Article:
Nationwide, 21 states and Washington D.C. have laws in place that govern the franchise disclosure process, the franchise relationship or both. Due to the heavily one-sided nature of franchising, these laws are designed to protect franchisees by helping ensure that they receive accurate information, and that they have at least some opportunity to protect their investment if things do not go as planned. The states that have franchise laws are:
- New Jersey
If your state has a franchise law, the implications for your franchise will depend on the type of law (disclosure, relationship or both) and the scope of its provisions. Franchise laws vary widely from state to state, and some provide significantly more protection than others.
Examples of State Franchise Law Provisions
1. Franchise Disclosure Requirements (and Consequences)
In states with franchise disclosure laws (i.e. California, Illinois and Maryland), franchisors must meet certain requirements in addition to those imposed under the Federal Trade Commission’s (FTC) Franchise Rule (the FTC Franchise Rule establishes the nationwide standard for the 23-item Franchise Disclosure Document (FDD)). One of the most-common provisions in these laws is an extension of the “cooling off” period before a franchisee can be asked to sign a franchise agreement.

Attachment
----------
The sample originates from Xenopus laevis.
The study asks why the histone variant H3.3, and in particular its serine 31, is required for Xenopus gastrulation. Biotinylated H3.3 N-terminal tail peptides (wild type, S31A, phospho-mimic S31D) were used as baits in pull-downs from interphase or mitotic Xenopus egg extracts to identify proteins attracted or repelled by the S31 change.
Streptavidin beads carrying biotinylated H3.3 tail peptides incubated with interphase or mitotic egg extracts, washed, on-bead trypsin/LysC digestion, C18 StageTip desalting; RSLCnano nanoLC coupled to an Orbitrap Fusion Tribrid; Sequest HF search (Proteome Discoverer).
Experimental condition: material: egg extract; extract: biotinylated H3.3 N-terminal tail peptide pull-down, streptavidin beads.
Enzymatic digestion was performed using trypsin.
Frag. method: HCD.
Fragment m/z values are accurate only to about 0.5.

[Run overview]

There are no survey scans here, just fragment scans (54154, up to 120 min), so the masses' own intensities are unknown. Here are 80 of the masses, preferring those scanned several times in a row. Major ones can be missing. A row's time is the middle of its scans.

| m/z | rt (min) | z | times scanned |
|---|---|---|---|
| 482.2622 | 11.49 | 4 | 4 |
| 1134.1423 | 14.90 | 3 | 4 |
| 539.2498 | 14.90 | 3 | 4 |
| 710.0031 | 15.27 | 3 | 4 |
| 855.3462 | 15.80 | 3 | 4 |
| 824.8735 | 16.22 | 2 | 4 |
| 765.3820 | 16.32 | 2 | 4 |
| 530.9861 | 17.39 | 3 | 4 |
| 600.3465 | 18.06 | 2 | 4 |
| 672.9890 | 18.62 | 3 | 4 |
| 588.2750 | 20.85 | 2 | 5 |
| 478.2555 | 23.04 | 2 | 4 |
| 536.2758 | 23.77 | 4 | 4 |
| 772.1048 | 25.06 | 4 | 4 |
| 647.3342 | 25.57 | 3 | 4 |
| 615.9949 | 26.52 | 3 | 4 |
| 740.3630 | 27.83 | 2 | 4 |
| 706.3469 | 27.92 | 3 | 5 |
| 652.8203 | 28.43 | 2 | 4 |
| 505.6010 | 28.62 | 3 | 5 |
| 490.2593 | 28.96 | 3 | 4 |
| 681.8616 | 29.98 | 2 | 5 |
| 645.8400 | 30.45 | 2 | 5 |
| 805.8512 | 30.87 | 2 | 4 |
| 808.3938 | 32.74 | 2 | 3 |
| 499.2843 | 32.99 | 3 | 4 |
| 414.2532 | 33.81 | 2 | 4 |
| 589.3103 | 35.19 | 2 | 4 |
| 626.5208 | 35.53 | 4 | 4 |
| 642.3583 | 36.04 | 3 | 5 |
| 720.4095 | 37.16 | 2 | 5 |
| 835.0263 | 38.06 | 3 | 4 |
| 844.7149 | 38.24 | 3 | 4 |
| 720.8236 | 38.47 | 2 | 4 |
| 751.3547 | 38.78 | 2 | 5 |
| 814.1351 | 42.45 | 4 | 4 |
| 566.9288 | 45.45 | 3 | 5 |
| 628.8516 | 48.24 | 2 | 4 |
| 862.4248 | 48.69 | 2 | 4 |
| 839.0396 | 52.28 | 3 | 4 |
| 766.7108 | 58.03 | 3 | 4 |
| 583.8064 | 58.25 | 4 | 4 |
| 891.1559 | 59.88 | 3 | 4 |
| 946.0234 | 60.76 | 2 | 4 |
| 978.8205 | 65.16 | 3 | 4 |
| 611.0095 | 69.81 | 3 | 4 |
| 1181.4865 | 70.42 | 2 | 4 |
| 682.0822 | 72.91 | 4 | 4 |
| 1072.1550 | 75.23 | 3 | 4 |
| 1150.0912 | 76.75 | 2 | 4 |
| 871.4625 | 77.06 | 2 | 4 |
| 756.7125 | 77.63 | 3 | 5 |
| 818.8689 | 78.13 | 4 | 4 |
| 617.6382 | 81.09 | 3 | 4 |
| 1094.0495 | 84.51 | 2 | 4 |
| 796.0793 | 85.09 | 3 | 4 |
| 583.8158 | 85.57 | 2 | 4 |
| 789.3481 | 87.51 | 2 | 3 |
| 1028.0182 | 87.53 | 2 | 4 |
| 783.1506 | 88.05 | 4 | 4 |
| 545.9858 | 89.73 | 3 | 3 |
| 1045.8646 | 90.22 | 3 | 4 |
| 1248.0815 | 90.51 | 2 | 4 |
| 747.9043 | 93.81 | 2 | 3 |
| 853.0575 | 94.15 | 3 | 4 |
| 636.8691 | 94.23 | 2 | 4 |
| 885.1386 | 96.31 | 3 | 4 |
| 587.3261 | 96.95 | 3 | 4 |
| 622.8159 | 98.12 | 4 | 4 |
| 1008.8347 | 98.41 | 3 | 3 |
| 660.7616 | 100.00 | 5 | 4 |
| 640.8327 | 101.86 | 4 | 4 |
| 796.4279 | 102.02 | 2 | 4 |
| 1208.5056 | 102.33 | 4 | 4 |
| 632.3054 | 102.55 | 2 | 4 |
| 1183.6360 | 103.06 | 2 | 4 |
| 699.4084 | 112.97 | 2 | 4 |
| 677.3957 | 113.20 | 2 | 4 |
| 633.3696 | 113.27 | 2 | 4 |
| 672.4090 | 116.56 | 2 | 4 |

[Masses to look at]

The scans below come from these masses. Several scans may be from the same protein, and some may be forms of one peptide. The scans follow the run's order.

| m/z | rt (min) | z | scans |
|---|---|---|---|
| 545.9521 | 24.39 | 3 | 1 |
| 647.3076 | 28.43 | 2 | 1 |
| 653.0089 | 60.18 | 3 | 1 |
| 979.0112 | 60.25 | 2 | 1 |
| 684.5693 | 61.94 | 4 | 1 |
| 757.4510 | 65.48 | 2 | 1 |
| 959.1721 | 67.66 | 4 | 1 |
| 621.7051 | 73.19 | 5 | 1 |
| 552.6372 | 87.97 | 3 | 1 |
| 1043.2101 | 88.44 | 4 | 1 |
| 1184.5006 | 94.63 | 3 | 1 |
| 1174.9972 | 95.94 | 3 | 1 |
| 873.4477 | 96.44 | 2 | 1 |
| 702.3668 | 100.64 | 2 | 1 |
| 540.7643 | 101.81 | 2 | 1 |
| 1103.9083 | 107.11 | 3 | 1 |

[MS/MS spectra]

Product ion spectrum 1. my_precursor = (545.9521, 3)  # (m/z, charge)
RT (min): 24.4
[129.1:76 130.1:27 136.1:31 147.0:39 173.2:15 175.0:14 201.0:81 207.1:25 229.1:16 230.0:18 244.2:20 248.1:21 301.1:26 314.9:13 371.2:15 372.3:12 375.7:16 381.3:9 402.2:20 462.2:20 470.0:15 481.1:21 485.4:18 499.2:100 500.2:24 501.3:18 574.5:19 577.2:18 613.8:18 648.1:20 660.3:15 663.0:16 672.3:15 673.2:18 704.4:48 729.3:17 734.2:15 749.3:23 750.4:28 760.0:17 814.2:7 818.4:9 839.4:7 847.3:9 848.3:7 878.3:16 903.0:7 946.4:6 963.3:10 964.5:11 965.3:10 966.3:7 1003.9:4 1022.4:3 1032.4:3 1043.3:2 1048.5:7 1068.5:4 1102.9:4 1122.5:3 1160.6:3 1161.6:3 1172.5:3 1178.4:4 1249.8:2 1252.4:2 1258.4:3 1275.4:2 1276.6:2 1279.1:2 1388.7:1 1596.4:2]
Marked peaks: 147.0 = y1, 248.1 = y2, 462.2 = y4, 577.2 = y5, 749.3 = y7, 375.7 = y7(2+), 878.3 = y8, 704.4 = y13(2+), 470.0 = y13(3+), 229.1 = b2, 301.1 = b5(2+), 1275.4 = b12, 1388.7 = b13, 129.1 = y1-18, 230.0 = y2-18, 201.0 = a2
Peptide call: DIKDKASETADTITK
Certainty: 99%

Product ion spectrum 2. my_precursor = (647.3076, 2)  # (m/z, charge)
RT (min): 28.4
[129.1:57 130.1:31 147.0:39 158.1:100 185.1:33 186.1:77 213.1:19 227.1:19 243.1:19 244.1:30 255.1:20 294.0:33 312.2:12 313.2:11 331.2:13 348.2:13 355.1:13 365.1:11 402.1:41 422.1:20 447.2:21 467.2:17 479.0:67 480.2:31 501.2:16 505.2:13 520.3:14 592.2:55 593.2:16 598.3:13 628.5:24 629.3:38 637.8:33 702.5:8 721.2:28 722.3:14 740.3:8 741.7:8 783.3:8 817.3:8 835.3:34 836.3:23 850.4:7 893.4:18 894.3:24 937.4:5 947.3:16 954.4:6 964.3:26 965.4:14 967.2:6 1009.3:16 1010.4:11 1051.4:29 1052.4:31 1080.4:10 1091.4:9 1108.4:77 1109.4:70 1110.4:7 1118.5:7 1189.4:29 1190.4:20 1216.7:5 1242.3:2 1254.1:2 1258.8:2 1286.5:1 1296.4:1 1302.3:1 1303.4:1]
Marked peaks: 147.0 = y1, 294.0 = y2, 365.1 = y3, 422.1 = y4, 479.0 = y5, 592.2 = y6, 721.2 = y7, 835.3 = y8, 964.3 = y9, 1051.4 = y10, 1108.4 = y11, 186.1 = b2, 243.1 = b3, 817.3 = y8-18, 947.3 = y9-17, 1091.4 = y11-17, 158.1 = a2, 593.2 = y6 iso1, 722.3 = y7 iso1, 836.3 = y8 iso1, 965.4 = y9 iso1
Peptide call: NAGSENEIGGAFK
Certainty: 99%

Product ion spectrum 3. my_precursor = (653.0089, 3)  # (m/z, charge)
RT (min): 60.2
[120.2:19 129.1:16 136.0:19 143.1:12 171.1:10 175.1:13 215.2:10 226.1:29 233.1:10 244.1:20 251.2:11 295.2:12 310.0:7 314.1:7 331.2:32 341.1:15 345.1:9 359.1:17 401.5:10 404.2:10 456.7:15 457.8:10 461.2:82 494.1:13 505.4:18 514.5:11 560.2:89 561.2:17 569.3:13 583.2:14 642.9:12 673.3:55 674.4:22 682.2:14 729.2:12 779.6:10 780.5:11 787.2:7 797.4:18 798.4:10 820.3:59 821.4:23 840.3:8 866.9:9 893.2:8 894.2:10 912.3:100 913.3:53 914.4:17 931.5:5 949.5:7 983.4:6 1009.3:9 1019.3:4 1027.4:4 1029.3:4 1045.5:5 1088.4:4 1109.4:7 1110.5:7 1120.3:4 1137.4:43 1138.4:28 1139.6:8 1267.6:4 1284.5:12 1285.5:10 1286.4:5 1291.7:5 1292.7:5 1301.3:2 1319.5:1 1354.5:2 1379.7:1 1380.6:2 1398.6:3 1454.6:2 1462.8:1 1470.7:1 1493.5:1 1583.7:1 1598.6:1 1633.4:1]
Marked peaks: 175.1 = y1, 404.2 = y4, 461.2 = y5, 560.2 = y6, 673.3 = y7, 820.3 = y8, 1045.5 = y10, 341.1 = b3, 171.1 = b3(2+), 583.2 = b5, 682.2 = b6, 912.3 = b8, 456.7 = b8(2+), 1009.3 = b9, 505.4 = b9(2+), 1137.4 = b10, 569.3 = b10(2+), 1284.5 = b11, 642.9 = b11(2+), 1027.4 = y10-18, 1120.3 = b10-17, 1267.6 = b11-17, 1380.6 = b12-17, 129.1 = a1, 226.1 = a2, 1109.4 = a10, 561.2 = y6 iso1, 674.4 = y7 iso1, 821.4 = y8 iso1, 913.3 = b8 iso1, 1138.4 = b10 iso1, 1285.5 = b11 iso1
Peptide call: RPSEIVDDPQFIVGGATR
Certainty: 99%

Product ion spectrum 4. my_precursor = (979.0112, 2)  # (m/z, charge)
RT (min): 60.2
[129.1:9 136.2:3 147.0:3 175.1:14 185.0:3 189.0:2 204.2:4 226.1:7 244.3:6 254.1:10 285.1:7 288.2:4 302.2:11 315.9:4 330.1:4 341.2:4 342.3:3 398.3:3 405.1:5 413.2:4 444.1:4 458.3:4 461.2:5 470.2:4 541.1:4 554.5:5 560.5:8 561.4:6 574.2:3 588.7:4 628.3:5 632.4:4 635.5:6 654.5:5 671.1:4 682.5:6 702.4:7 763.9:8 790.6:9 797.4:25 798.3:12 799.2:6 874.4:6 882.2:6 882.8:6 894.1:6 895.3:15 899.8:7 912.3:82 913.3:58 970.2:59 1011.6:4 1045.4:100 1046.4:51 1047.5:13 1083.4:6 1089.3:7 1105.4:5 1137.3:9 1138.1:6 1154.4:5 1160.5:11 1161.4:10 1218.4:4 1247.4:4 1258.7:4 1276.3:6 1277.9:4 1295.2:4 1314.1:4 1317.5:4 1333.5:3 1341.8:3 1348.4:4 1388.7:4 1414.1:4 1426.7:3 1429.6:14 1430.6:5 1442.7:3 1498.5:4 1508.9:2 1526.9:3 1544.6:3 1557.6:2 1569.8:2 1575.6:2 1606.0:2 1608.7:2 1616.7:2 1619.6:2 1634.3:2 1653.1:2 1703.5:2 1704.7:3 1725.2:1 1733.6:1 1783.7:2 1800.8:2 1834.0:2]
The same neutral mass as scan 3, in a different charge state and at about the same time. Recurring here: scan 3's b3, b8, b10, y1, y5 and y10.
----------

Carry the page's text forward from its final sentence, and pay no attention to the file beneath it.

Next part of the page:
Potential remedies for disclosure violations under state franchise laws can include an option to terminate the franchise; although, the circumstances in which this option is available are usually pretty limited.
2. Franchisor Terminations and Non-Renewals
State franchise relationship laws typically focus on ensuring that franchisees cannot be targeted in bad-faith terminations and refusals to renew. Another way some statutes tackle this issue is by stating that franchisors must have “good cause” to terminate a franchise.
3. Prohibitions on Unfair Franchise Agreement Terms
Some states’ franchise laws include provisions that prohibit franchisors from including certain unfair terms in their franchise agreements. Michigan’s law is a good example. In Michigan, the following types of franchise agreement provisions are unenforceable as a matter of law:
- Provisions that prohibit franchisees from joining franchisee associations;
- Provisions requiring franchisees to agree to releases, waivers or other terms that deprive them of rights and protections provided under the law; and,
- Provisions that permit the franchisor to terminate the franchise agreement prior to its expiration except for “good cause.”
As a practical matter, state franchise laws most commonly come into play during franchise arbitration and litigation. If your franchisor misrepresented information about the franchise opportunity or is pursuing a wrongful termination, you may be able to assert your state law protections in order to get out of (or stay in) your franchise. If you need more information about how your state’s franchise law protects you, we encourage you to contact us promptly for a free and confidential consultation.
Request a Free and Confidential Consultation With Franchise Lawyer Jeffrey M. Goldstein
To discuss your situation with franchise lawyer Jeffrey M. Goldstein, please call (202) 293-3947 or contact us online. We will arrange for you to speak with Mr. Goldstein as soon as possible.